Australian Commissioner- "International Law 'Requires' Marriage Equality."
It is clear to us that marriage equality, same-sex marriage, heterosexual marriage should be just marriage. How hard is that to figure out? How many people do we have to convince that love is love? Well in most nations, you will have to convince a majority of voters and / or representatives to make legal changes for that country to allow marriage to exist for all that love one another.
Why is it a majority? Why do we need to have 51% of the people agree that equal protection and equal rights should be "given" to all when in fact 51% should not have the power to give or deny anything to anyone. This is the argument coming out of Australia about marriage equality for all and it's gaining international support.
An international legal consensus is emerging that will demand marriage equality be extended beyond heterosexual couples, according to Australian human rights commissioner, Edward Santow.
In the speech, Santow cited article 26 of the international covenant on civil and political rights, that “all persons are equal before the law and are entitled without any discrimination to the equal protection of the law”.
He said although some precedents suggested this did not protect marriage equality, those decisions were a “historical minority”.
“On the contrary: there’s a broad emerging consensus from respected and authoritative international bodies as well as courts in comparable jurisdictions to Australia, including the United States, that the principles of non-discrimination and equality before the law demand that civil marriage be extended beyond heterosexual couples.”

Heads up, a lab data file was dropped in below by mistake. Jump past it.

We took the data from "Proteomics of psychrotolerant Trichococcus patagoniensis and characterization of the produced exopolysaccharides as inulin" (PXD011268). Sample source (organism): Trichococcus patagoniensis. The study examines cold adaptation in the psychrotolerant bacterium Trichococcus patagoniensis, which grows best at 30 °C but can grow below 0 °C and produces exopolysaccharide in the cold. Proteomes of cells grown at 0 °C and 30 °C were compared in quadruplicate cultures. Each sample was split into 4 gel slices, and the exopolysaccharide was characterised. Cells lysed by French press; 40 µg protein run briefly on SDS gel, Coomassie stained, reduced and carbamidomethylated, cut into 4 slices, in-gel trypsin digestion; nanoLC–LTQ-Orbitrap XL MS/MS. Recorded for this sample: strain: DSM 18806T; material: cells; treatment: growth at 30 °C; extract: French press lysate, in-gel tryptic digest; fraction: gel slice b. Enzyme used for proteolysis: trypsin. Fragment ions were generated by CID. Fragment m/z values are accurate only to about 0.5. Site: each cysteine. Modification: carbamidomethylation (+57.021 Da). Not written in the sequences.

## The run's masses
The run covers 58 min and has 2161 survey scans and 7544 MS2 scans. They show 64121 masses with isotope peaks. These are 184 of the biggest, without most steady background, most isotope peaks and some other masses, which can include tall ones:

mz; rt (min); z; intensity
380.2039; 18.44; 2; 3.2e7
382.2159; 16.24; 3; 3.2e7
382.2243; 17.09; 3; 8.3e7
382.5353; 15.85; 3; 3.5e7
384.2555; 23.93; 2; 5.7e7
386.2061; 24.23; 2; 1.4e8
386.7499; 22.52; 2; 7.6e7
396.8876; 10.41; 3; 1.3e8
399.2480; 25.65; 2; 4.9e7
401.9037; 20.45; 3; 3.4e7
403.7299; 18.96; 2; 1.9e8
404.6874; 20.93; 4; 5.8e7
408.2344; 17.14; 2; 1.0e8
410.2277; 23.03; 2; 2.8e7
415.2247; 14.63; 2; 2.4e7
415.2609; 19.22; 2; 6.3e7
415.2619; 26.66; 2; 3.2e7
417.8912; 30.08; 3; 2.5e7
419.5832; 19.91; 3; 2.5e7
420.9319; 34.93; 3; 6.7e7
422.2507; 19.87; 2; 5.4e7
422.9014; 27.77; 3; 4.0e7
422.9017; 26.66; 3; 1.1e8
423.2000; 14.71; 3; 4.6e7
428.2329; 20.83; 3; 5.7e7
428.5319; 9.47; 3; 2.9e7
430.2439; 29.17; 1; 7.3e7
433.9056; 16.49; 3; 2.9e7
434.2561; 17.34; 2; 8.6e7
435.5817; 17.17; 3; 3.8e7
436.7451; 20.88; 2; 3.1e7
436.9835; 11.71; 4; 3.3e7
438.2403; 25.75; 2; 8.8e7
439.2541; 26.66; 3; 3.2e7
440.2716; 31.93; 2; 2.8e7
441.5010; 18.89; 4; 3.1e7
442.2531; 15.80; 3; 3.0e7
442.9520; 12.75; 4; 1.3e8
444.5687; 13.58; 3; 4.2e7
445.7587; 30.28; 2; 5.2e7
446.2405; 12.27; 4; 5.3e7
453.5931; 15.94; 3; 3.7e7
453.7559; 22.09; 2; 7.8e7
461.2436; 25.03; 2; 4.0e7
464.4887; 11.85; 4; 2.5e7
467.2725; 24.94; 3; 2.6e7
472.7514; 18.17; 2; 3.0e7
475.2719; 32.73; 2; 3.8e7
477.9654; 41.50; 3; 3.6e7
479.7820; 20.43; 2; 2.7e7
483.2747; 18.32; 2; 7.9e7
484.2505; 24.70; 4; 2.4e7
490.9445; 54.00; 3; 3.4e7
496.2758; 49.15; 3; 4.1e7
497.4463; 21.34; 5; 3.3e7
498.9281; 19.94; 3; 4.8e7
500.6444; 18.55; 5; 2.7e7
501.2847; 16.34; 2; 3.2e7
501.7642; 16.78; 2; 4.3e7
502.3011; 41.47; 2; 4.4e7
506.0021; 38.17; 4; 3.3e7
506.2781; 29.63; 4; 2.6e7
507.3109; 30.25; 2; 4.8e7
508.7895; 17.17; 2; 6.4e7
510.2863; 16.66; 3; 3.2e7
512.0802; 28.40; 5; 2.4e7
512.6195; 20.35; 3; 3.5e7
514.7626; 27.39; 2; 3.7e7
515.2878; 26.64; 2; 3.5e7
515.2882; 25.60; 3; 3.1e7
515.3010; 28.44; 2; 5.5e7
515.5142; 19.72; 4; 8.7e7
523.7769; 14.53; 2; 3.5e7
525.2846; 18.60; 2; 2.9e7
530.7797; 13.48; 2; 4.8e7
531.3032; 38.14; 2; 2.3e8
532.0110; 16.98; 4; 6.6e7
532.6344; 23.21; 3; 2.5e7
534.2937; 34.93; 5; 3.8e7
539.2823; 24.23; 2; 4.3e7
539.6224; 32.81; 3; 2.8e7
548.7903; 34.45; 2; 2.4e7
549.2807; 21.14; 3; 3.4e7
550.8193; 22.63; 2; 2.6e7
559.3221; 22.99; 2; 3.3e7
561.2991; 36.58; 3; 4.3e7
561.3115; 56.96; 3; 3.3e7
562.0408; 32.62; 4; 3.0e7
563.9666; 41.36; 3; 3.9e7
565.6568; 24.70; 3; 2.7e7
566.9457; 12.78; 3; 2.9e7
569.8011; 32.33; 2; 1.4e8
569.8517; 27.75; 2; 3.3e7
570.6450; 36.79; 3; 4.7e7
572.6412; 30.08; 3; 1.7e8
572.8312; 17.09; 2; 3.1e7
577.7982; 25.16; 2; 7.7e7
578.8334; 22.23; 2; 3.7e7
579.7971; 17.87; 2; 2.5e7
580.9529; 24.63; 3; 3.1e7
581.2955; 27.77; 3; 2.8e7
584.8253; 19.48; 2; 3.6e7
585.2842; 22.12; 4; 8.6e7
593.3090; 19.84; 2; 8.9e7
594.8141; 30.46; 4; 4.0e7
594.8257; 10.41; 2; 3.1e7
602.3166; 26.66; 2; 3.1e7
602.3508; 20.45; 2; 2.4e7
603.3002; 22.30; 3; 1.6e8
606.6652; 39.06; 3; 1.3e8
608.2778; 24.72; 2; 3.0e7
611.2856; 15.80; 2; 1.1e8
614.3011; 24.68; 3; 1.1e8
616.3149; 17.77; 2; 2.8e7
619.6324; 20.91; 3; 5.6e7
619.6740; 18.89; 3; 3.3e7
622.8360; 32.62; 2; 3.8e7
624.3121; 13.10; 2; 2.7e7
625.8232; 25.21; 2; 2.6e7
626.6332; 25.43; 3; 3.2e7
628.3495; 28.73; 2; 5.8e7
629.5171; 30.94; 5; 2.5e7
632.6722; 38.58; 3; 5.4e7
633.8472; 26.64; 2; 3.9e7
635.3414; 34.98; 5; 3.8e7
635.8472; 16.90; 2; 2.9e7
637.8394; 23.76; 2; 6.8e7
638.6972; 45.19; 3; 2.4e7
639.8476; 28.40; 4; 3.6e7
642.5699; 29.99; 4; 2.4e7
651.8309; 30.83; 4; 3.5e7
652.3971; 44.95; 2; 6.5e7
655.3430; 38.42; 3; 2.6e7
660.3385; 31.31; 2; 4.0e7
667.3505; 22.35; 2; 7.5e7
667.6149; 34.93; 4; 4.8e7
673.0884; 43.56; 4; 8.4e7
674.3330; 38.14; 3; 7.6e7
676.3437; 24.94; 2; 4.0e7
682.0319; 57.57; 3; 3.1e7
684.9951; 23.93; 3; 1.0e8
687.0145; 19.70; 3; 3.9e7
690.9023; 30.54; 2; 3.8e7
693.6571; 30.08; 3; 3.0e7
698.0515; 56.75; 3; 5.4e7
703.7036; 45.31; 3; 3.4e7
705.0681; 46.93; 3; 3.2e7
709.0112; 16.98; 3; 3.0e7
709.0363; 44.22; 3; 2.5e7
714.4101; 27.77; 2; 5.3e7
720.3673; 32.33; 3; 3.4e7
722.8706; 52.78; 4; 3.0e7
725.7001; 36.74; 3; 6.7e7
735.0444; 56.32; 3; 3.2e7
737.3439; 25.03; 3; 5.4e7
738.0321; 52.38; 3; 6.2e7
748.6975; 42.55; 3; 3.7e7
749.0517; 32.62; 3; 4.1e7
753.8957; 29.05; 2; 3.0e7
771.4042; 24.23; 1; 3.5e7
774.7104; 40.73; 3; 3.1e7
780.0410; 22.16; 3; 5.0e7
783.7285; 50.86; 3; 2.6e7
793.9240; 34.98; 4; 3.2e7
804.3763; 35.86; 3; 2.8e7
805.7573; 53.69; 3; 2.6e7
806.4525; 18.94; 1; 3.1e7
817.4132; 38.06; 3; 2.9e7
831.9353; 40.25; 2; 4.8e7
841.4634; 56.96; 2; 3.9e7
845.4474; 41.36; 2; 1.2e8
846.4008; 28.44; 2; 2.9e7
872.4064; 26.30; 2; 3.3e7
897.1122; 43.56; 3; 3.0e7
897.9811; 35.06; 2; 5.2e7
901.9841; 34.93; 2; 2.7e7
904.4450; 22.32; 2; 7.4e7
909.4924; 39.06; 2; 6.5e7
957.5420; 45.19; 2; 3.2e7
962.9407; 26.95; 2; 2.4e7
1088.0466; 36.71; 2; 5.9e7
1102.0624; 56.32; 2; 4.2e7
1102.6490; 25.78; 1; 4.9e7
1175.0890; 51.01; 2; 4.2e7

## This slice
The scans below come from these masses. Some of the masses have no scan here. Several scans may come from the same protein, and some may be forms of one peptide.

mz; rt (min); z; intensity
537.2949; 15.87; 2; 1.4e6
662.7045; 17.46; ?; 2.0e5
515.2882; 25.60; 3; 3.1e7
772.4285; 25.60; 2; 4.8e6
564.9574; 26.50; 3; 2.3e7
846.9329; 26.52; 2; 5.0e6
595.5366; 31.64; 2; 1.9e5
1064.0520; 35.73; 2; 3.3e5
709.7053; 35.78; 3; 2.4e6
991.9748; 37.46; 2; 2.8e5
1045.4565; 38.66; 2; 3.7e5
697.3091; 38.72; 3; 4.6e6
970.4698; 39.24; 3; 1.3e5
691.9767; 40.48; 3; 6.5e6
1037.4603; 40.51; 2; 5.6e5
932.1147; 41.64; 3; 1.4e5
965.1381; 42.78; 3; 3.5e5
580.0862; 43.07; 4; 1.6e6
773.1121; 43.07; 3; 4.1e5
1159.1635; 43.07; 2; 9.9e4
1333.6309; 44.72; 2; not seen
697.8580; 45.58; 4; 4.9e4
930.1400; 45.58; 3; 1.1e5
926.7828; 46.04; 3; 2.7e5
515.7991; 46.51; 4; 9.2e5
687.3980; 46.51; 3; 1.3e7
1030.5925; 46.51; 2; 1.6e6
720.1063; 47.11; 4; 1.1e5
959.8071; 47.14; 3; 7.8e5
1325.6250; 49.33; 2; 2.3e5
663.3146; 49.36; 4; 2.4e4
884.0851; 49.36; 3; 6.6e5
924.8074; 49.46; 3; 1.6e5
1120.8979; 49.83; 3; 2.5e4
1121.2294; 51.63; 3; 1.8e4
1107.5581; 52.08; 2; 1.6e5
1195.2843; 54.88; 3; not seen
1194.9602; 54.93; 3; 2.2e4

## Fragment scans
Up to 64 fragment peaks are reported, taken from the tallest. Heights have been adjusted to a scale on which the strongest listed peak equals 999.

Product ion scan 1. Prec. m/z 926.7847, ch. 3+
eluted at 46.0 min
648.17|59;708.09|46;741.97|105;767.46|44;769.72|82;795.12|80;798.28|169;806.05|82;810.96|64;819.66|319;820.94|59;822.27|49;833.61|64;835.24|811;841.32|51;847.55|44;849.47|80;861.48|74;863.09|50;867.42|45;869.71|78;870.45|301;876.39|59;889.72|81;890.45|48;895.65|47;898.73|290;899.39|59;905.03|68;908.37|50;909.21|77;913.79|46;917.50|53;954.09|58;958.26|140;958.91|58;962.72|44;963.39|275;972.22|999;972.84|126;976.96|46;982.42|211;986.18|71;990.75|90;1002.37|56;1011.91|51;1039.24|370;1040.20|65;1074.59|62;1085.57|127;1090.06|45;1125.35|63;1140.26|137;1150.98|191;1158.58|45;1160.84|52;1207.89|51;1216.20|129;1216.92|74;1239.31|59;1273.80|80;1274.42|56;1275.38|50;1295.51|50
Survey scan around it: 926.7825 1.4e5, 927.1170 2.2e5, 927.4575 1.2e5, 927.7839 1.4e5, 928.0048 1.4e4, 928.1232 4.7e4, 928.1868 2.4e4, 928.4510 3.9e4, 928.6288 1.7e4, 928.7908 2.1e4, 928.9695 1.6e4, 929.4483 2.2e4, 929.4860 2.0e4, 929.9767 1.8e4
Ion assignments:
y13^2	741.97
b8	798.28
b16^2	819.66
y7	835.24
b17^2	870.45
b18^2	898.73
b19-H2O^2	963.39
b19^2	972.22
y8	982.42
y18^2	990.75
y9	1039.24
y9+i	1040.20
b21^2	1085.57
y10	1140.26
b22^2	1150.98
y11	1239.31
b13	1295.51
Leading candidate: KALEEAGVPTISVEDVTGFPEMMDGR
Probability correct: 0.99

But Santow said that international human rights law provided only guidance on that point, not a clear-cut answer, and other rights, including freedom of religion, had to be considered.
Religious freedom was protected by the fact ministers of religion would not be required to solemnise a marriage, he said.
“The orthodox principle of human rights law is that human rights reform should not be a matter of majoritarianism. A better way to make sure our laws are human rights compatible is through the ordinary process of parliament.” He said the AHRC opposed the plebiscite, and had been clear for “several years” that a plebiscite is not the best way to achieve human rights reform. “But fundamentally we’re more interested in the substantive issue.”
In a panel at the forum, Santow praised the government’s marriage equality bill exposure draft which proposed changing the definition of marriage to a union between “two people”. - guardian.com/australia
It is a pretty simple argument. If humans have set up rights for humanity, why do we need a majority to allow those rights to be extended to other humans?
Santow, we hope your voice and argument gain steam and all hear it, not just a majority.